04-27-2009, 11:36 PM
Brainvomit: How I write my first drafts. No going back, no editing, no angsting. Just onto the page. That's it.

SIS: "Sort it, Shithead!" - What I say to writing buddies who utilise coincidences or other wanky plot devices in their novels which then go on to publication; yes thethinker42, this means you.

Wangsting: What emowriters do instead of getting on with it.

GGIW: "Gerronwi' gerrin' it writ!" What thethinker42 says when I'm telling her about what I'm going to write, instead of just writing it.

De-shitting: What I do to a first draft to make it slightly less...well, shit.

The "Ding ding!" moment: What happens when I have the characters, the inciting incident and the ending and I start writing. Around halfway through the first draft, something in my brain goes "Ding ding!" and it all falls together like it was planned.

I'm sure there are more. Lori will be along to continue my post. :D

CaroGirl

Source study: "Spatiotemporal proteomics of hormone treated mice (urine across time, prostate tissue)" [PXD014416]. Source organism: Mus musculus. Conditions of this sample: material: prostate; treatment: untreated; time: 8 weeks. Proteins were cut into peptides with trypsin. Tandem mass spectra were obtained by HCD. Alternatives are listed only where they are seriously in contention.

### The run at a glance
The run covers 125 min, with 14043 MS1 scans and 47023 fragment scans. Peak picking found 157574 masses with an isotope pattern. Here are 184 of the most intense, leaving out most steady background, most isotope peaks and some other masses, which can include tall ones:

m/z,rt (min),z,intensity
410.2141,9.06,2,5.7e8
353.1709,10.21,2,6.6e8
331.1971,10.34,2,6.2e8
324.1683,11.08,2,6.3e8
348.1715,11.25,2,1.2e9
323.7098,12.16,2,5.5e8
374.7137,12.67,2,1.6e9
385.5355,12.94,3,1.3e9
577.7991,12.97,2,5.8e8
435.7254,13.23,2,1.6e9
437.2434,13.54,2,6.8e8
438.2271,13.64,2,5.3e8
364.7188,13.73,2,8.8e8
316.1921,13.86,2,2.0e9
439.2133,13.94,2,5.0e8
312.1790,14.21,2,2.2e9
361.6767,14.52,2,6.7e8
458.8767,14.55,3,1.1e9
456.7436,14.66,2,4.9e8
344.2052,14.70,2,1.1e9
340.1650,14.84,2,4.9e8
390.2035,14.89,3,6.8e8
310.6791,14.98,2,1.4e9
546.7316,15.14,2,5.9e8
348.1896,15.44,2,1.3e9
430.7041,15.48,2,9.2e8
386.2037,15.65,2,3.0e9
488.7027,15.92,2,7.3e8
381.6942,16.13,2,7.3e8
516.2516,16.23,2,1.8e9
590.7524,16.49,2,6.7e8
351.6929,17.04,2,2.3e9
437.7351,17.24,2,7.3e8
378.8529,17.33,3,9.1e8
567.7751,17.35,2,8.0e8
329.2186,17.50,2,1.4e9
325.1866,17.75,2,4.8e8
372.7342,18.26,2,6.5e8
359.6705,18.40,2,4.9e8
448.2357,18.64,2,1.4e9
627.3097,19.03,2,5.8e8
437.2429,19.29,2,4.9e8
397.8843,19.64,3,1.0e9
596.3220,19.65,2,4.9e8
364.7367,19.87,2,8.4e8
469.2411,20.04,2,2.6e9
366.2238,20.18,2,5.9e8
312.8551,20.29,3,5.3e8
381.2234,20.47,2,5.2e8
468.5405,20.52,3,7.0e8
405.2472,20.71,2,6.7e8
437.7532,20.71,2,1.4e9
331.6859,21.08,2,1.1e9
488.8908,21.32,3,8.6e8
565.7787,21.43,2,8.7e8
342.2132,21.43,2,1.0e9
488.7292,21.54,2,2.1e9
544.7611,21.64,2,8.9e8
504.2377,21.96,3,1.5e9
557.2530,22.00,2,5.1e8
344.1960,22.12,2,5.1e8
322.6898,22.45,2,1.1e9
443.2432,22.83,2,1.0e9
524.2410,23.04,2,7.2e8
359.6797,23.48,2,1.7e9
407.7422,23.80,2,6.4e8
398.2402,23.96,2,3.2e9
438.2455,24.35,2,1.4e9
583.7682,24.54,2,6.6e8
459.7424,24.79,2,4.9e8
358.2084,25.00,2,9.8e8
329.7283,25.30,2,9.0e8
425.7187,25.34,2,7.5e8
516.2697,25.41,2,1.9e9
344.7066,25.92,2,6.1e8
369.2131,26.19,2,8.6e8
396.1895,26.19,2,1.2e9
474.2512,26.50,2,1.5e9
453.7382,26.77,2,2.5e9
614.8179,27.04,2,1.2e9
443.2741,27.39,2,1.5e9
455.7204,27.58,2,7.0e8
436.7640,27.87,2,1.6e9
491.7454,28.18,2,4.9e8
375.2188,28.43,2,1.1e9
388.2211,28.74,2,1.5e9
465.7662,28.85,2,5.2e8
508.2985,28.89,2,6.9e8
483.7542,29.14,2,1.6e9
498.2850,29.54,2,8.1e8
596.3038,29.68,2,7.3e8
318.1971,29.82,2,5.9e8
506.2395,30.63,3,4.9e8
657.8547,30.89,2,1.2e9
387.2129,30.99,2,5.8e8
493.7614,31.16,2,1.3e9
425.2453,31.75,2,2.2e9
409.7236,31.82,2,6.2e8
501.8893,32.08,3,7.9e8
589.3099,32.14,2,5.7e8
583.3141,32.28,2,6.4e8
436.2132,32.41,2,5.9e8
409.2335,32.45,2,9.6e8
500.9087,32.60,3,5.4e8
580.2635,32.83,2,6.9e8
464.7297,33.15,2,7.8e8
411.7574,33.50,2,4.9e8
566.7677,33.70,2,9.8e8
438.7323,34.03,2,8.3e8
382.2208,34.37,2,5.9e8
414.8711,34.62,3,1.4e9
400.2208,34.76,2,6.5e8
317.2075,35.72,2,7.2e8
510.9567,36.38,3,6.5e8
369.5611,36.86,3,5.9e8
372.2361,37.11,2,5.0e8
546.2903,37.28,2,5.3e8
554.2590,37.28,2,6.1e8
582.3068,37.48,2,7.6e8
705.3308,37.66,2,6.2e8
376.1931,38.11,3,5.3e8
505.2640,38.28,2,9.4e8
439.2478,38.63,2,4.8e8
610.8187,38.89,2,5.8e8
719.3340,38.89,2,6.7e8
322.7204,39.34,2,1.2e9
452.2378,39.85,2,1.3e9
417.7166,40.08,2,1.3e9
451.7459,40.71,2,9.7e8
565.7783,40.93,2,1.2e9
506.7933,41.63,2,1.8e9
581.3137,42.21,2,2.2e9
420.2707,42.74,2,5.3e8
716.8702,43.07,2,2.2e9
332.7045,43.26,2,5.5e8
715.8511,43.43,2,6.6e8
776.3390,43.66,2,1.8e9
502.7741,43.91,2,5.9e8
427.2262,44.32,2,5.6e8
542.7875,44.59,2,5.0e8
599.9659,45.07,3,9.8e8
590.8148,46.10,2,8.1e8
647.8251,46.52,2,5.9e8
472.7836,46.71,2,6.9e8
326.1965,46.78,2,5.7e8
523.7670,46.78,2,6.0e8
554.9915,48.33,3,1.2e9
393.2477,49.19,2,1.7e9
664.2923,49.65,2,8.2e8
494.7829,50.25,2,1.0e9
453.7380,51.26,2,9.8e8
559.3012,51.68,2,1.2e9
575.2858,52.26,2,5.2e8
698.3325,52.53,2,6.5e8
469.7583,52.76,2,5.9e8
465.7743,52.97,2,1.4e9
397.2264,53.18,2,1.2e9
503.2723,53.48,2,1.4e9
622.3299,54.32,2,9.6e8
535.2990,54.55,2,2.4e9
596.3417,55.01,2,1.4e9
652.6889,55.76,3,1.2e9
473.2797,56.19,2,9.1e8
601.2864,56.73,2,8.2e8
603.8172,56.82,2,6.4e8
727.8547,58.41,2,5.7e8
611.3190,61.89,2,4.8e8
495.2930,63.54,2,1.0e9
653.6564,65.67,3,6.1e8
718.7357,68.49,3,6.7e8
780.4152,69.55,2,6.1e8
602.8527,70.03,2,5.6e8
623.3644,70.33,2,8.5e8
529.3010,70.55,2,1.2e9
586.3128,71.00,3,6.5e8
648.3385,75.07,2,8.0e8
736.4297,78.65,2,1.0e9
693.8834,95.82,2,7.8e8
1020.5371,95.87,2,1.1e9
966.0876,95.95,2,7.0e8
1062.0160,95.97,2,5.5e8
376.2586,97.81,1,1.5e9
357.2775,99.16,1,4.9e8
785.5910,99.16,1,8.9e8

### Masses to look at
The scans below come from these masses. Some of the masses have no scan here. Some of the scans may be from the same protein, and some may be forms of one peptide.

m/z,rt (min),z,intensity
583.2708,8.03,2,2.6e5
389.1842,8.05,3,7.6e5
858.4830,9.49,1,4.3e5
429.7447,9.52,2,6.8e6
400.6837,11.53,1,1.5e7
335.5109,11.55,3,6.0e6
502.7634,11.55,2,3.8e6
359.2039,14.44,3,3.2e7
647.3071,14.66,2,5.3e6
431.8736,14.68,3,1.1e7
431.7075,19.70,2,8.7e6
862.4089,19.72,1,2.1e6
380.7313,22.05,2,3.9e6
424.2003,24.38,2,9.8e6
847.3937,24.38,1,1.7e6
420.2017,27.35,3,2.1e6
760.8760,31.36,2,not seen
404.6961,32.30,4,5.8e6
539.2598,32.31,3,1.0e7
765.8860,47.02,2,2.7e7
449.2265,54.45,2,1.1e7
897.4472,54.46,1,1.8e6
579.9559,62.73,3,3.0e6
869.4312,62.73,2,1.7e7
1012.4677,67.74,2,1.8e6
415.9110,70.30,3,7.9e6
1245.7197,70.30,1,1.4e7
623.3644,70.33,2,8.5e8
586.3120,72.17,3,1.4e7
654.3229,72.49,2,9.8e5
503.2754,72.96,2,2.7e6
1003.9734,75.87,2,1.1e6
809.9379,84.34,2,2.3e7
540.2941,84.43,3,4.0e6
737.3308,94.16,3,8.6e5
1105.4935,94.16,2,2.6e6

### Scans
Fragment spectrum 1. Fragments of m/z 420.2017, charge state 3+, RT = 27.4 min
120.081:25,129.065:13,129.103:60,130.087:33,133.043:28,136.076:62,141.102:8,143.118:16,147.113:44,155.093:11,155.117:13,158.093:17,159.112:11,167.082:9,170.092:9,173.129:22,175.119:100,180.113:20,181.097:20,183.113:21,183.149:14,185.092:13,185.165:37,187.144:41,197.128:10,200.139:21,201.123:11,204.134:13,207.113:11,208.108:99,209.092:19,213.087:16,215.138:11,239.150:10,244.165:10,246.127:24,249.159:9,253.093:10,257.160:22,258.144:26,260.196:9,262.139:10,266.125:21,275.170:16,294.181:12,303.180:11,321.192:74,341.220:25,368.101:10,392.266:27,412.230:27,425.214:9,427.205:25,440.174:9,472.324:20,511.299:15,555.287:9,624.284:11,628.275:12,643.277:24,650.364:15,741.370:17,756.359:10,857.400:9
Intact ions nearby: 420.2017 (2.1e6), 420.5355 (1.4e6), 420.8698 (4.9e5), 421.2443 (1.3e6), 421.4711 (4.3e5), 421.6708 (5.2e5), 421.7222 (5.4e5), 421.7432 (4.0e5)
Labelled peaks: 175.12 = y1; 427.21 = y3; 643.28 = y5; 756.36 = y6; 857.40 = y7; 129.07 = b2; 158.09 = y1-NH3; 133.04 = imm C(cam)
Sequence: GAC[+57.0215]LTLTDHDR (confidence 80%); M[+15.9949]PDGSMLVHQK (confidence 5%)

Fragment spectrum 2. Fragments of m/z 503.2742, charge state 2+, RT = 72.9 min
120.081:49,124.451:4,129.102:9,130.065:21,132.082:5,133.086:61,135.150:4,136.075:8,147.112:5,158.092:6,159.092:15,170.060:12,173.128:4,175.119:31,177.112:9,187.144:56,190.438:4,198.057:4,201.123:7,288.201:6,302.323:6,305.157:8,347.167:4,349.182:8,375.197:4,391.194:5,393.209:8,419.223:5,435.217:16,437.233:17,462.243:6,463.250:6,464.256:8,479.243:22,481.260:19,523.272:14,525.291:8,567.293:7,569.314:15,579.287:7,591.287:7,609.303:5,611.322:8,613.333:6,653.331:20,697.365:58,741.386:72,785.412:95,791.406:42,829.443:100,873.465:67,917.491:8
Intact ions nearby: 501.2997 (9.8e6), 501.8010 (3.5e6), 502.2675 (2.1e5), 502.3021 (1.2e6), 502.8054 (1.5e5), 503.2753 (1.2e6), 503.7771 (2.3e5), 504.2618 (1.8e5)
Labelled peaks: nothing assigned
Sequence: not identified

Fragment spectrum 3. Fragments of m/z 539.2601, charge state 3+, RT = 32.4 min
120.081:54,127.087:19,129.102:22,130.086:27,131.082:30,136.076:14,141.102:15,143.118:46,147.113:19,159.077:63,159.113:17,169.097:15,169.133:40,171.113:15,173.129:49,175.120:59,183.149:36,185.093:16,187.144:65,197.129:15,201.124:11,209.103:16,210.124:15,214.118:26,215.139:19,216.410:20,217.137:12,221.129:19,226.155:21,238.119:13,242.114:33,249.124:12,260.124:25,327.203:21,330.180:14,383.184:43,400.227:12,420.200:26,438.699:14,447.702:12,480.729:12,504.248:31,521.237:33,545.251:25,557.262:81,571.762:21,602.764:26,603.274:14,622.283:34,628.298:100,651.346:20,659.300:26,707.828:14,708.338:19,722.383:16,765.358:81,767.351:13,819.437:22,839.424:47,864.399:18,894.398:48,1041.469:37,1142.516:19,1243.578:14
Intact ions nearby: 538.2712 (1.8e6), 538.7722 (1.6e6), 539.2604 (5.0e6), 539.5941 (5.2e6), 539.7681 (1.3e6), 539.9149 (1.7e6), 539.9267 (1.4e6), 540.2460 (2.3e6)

04-27-2009, 11:41 PM
Scribblage: The pre-writing process of scribbling down everything in my head. Requires severe editing later on.

De-that-ify: The process of removing excess "that"s in a manuscript.

Organ Grinding: Mostly applies to that most emotional of organs: the heart, and refers to toning down the emotion during certain to scenes in order to make them readable without excessive vomitage.

Matera the Mad
04-28-2009, 07:32 PM
Forgot this one:
Writegasm: What happens when I get up with a whole lot of story in my head.

Bubastes
04-28-2009, 07:59 PM
Word liposuction: the process I use to turn my WIP from flabby to faaaaaabulous. Usually involves sucking away at least 10% of the original word count.

Time sliver: a period lasting between 30 seconds and 5 minutes during which I add to my WIP. Eliminates the "no time to write" excuse. Lots of time slivers = a finished WIP!

Greenify13
04-28-2009, 08:10 PM
Confuzzlfying- making what-ever it is I am write more f*cking confusing then before...
Or is this___ confuzzling enough for you?

Greenify13
04-29-2009, 12:38 AM
What happened to Wayne's? I am really curious...hmmm

Wayne K
04-29-2009, 12:40 AM
Too much levity. The OP wanted serious answers, mine were a little over the top.

Greenify13
04-29-2009, 12:47 AM
Too much levity. The OP wanted serious answers, mine were a little over the top.
I see, :) maybe I should provide an example of why I use the word "confuzzling" for writing. Or one that I asked...is it confuzzling for...